United Kingdom: UN Special Rapporteur welcomes partial publication of Gibson’s Report

LONDON (19 December 2013) – The United Nations Special Rapporteur on the protection and promotion of human rights while countering terrorism, Ben Emmerson, today welcomed the publication of parts of the interim report of Sir Peter Gibson. The early publication of the report was a key recommendation of the UN expert’s report* (March 2013) to the Human Rights Council, in which he called upon the United Kingdom:

“...to publish the interim report of the Gibson Inquiry without further delay, subject only to such redactions as are considered by the independent Inquiry team itself to be strictly necessary to safeguard legitimate national security interests or the physical safety of persons identified in the report. He further invites the United Kingdom to make a public statement setting out a timetable for the start of the proposed judge-led inquiry, indicating what its powers and terms of reference will be. The Special Rapporteur recommends that the shortcomings in the terms of reference for, and the powers of, the Gibson Inquiry should be remedied in the resumed inquiry, and commends to the attention of the United Kingdom the principles laid down in the present report, and in the report of the Special Rapporteur on torture on best practice for commissions of inquiry into allegations of this nature.”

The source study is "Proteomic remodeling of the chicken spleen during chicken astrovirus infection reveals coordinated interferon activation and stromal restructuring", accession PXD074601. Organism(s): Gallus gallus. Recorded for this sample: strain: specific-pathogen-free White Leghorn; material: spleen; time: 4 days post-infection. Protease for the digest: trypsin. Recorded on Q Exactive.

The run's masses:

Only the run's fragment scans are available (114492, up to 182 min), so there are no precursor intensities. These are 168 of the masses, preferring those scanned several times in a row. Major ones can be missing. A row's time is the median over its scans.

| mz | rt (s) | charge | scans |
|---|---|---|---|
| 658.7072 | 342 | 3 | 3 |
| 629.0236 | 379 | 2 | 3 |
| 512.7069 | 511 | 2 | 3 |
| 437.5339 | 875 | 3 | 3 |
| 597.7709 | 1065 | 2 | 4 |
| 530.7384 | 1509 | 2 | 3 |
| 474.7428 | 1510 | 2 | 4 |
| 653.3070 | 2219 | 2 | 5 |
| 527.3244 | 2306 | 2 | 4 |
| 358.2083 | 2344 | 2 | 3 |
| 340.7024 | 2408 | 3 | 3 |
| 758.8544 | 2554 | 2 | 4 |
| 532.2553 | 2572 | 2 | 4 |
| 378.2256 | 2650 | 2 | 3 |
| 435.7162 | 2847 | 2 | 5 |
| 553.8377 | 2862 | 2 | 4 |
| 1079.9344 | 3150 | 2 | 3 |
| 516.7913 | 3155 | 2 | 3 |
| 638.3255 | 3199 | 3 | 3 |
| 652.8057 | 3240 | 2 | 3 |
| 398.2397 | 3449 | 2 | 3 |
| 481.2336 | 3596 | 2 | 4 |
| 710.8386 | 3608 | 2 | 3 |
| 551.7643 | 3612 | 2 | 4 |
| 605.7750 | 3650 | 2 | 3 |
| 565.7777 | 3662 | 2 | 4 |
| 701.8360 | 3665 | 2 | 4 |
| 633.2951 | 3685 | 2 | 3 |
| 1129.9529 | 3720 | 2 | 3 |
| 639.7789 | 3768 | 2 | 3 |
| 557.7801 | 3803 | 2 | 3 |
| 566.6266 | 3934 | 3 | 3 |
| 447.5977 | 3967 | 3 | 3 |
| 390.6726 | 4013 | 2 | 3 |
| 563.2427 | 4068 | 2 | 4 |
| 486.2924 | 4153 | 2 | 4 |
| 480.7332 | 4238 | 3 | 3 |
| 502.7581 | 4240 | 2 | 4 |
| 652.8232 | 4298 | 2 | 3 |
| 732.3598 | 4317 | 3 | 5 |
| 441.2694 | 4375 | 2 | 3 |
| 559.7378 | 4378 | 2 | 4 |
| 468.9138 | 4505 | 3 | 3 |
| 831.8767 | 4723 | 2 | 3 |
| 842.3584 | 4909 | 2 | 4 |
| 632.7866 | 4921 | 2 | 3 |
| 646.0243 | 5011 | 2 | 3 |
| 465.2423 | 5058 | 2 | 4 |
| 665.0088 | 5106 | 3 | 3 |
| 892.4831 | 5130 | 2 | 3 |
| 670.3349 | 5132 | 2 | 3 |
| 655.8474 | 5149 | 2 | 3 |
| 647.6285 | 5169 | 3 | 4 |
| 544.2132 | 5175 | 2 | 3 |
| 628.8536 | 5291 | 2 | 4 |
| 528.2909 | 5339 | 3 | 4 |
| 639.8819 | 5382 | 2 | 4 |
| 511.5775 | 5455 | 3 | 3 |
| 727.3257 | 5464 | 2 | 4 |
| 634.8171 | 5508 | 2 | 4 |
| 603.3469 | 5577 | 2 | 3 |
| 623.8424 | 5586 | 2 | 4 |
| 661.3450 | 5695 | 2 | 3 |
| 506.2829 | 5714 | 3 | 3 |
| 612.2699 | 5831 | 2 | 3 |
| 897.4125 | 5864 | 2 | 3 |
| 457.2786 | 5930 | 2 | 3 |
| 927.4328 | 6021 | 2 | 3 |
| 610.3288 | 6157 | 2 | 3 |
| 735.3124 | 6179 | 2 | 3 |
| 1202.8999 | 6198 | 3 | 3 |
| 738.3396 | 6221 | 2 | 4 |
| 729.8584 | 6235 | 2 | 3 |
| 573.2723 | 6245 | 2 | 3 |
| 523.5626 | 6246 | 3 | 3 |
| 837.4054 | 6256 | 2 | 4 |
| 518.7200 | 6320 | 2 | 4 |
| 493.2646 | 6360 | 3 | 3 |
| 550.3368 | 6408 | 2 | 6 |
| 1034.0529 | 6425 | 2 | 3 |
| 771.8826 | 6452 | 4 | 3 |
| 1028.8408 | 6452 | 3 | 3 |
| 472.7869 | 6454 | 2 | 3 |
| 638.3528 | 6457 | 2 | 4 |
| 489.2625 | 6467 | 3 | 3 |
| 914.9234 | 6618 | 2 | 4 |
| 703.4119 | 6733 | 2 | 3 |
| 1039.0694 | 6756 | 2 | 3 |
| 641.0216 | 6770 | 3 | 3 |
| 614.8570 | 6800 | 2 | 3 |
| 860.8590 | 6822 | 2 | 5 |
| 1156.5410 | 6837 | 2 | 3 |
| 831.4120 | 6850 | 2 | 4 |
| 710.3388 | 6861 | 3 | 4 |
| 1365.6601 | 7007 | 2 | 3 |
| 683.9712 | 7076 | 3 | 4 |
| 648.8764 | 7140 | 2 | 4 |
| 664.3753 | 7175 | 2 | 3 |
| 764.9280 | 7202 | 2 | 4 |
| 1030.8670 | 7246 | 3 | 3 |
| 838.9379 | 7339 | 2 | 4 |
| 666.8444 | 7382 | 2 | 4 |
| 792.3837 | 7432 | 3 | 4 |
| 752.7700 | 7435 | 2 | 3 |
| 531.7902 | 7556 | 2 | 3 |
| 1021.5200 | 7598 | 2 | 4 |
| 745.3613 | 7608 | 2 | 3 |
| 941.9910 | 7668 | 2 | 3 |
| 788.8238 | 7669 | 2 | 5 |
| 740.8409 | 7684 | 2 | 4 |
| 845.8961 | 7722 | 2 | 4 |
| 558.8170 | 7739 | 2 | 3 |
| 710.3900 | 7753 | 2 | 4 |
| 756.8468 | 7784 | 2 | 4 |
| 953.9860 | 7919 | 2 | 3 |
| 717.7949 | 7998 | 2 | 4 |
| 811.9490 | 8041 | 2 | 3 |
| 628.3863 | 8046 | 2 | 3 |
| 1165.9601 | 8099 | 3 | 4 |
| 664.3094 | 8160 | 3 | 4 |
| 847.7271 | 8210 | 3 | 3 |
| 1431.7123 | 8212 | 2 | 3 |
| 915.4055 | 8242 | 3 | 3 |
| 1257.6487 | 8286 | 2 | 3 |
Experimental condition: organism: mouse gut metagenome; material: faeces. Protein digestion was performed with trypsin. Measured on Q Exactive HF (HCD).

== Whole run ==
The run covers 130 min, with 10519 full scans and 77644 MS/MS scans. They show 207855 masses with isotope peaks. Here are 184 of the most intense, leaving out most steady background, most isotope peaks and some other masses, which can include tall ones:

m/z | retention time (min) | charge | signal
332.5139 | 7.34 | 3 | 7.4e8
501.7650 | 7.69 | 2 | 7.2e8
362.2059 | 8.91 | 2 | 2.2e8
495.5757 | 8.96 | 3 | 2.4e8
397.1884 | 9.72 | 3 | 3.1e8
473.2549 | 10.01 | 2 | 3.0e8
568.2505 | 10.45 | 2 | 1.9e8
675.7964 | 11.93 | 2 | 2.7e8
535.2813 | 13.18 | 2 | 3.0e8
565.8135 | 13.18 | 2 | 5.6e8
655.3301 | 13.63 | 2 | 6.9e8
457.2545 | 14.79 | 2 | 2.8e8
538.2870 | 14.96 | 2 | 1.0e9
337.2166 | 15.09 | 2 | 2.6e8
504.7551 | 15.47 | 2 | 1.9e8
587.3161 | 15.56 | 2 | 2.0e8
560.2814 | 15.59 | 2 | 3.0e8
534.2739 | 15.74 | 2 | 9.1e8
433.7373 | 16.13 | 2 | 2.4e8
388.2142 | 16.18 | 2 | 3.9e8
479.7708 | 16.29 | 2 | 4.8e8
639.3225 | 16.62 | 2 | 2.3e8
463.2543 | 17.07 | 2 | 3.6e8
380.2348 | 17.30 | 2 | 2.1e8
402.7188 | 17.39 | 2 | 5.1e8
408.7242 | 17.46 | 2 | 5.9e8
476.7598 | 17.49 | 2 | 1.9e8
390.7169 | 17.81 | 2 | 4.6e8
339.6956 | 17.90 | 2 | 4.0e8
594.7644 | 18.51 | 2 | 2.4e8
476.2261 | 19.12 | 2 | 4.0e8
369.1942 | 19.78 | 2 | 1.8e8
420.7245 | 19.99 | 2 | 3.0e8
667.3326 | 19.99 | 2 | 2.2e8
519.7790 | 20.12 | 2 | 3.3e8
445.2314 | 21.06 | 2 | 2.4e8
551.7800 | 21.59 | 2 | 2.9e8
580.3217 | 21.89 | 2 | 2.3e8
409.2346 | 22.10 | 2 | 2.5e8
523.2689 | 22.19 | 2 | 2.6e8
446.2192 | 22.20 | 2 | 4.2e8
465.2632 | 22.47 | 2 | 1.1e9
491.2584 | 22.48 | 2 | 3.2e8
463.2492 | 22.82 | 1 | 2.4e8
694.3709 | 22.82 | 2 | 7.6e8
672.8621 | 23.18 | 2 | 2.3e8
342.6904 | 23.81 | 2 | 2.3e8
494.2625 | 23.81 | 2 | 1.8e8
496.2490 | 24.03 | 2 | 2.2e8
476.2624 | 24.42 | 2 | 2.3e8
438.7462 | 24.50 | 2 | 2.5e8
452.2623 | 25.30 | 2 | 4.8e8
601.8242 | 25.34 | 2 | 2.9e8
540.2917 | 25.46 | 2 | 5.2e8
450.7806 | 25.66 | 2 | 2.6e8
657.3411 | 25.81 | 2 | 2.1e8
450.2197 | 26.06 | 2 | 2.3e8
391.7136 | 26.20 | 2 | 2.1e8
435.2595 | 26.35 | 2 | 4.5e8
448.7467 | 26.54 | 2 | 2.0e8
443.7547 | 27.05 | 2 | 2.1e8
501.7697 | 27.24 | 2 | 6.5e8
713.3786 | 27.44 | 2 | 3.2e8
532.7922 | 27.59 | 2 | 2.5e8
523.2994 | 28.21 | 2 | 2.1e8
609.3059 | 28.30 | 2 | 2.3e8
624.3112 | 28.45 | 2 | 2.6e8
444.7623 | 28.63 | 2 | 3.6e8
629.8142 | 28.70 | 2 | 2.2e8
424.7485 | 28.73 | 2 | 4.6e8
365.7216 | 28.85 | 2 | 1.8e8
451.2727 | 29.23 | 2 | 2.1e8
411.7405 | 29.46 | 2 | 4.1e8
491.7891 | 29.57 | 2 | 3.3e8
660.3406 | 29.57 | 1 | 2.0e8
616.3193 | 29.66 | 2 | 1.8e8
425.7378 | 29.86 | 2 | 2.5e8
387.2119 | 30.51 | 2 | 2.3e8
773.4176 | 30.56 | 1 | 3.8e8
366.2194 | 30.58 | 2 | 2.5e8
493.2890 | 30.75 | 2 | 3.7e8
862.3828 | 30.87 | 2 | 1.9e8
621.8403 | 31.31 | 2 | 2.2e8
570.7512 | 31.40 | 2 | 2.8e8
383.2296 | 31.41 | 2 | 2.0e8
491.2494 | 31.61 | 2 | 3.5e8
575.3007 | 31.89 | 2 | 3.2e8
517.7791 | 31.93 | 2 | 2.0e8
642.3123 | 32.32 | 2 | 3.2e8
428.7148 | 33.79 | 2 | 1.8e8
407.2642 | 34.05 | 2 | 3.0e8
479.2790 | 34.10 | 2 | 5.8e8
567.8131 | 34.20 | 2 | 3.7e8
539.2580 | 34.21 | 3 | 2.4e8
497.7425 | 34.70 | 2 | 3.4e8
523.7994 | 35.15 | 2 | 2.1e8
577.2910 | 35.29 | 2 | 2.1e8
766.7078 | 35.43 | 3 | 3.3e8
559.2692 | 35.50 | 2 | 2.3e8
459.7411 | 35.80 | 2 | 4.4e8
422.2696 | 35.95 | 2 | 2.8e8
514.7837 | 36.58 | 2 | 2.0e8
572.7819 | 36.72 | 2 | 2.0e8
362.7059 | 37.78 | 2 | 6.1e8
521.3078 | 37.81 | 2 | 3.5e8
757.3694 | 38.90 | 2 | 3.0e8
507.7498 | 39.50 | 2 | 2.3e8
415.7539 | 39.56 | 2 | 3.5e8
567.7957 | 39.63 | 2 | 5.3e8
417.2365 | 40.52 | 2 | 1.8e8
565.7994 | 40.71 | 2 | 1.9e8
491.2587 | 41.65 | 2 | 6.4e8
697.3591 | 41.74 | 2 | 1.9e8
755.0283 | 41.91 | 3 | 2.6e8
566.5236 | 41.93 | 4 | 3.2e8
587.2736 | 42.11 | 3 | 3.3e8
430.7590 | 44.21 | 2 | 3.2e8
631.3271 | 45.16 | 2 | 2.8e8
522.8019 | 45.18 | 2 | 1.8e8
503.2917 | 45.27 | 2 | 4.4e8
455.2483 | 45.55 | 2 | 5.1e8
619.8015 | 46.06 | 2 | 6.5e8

Mr. Emmerson is studying the published parts of the interim report with a view to determining whether its contents have been made public to the fullest extent possible. He is however concerned to note that the Government is proposing to abandon its prior commitment to the establishment of a further judge-led inquiry to examine these grave allegations, and to entrust the conduct of the proposed inquiry instead to a Parliamentary body, the Intelligence and Security Committee (ISC), which lacks effective powers of compulsion. He intends to engage with the United Kingdom over the terms of reference and powers of the ISC inquiry, with a view to determining whether it is capable of meeting international minimum standards.

“The Gibson Inquiry,” Mr. Emmerson said, “suffered from a number of procedural shortcomings which were identified in my March report to the Human Rights Council. The United Kingdom has, until now, indicated a commitment to the establishment of a judge-led inquiry to take forward the work of Sir Peter Gibson. I am concerned that this proposal appears to have been abandoned in favour of a purely Parliamentary inquiry which is likely to suffer from many of the same procedural shortcomings. I will therefore be urging the United Kingdom to ensure that the fresh inquiry is given the powers it needs to get at the truth.”

(*) Check the Special Rapporteur’s report: http://www.ohchr.org/Documents/HRBodies/HRCouncil/RegularSession/Session22/A-HRC-22-52_en.pdf

ENDS

Ben Emmerson (United Kingdom) is the Special Rapporteur on the promotion and protection of human rights and fundamental freedoms while countering terrorism. On 1 August 2011, he took up his functions on the mandate that was created in 2005 by the former United Nations Commission on Human Rights and renewed by the United Nations Human Rights Council for a three year period in September 2010. As Special Rapporteur he is independent from any Government and serves in his individual capacity. Learn more, log on to: http://www.ohchr.org/EN/Issues/Terrorism/Pages/SRTerrorismIndex.aspx

UN Human Rights, country page – United Kingdom: http://www.ohchr.org/EN/Countries/ENACARegion/Pages/GBIndex.aspx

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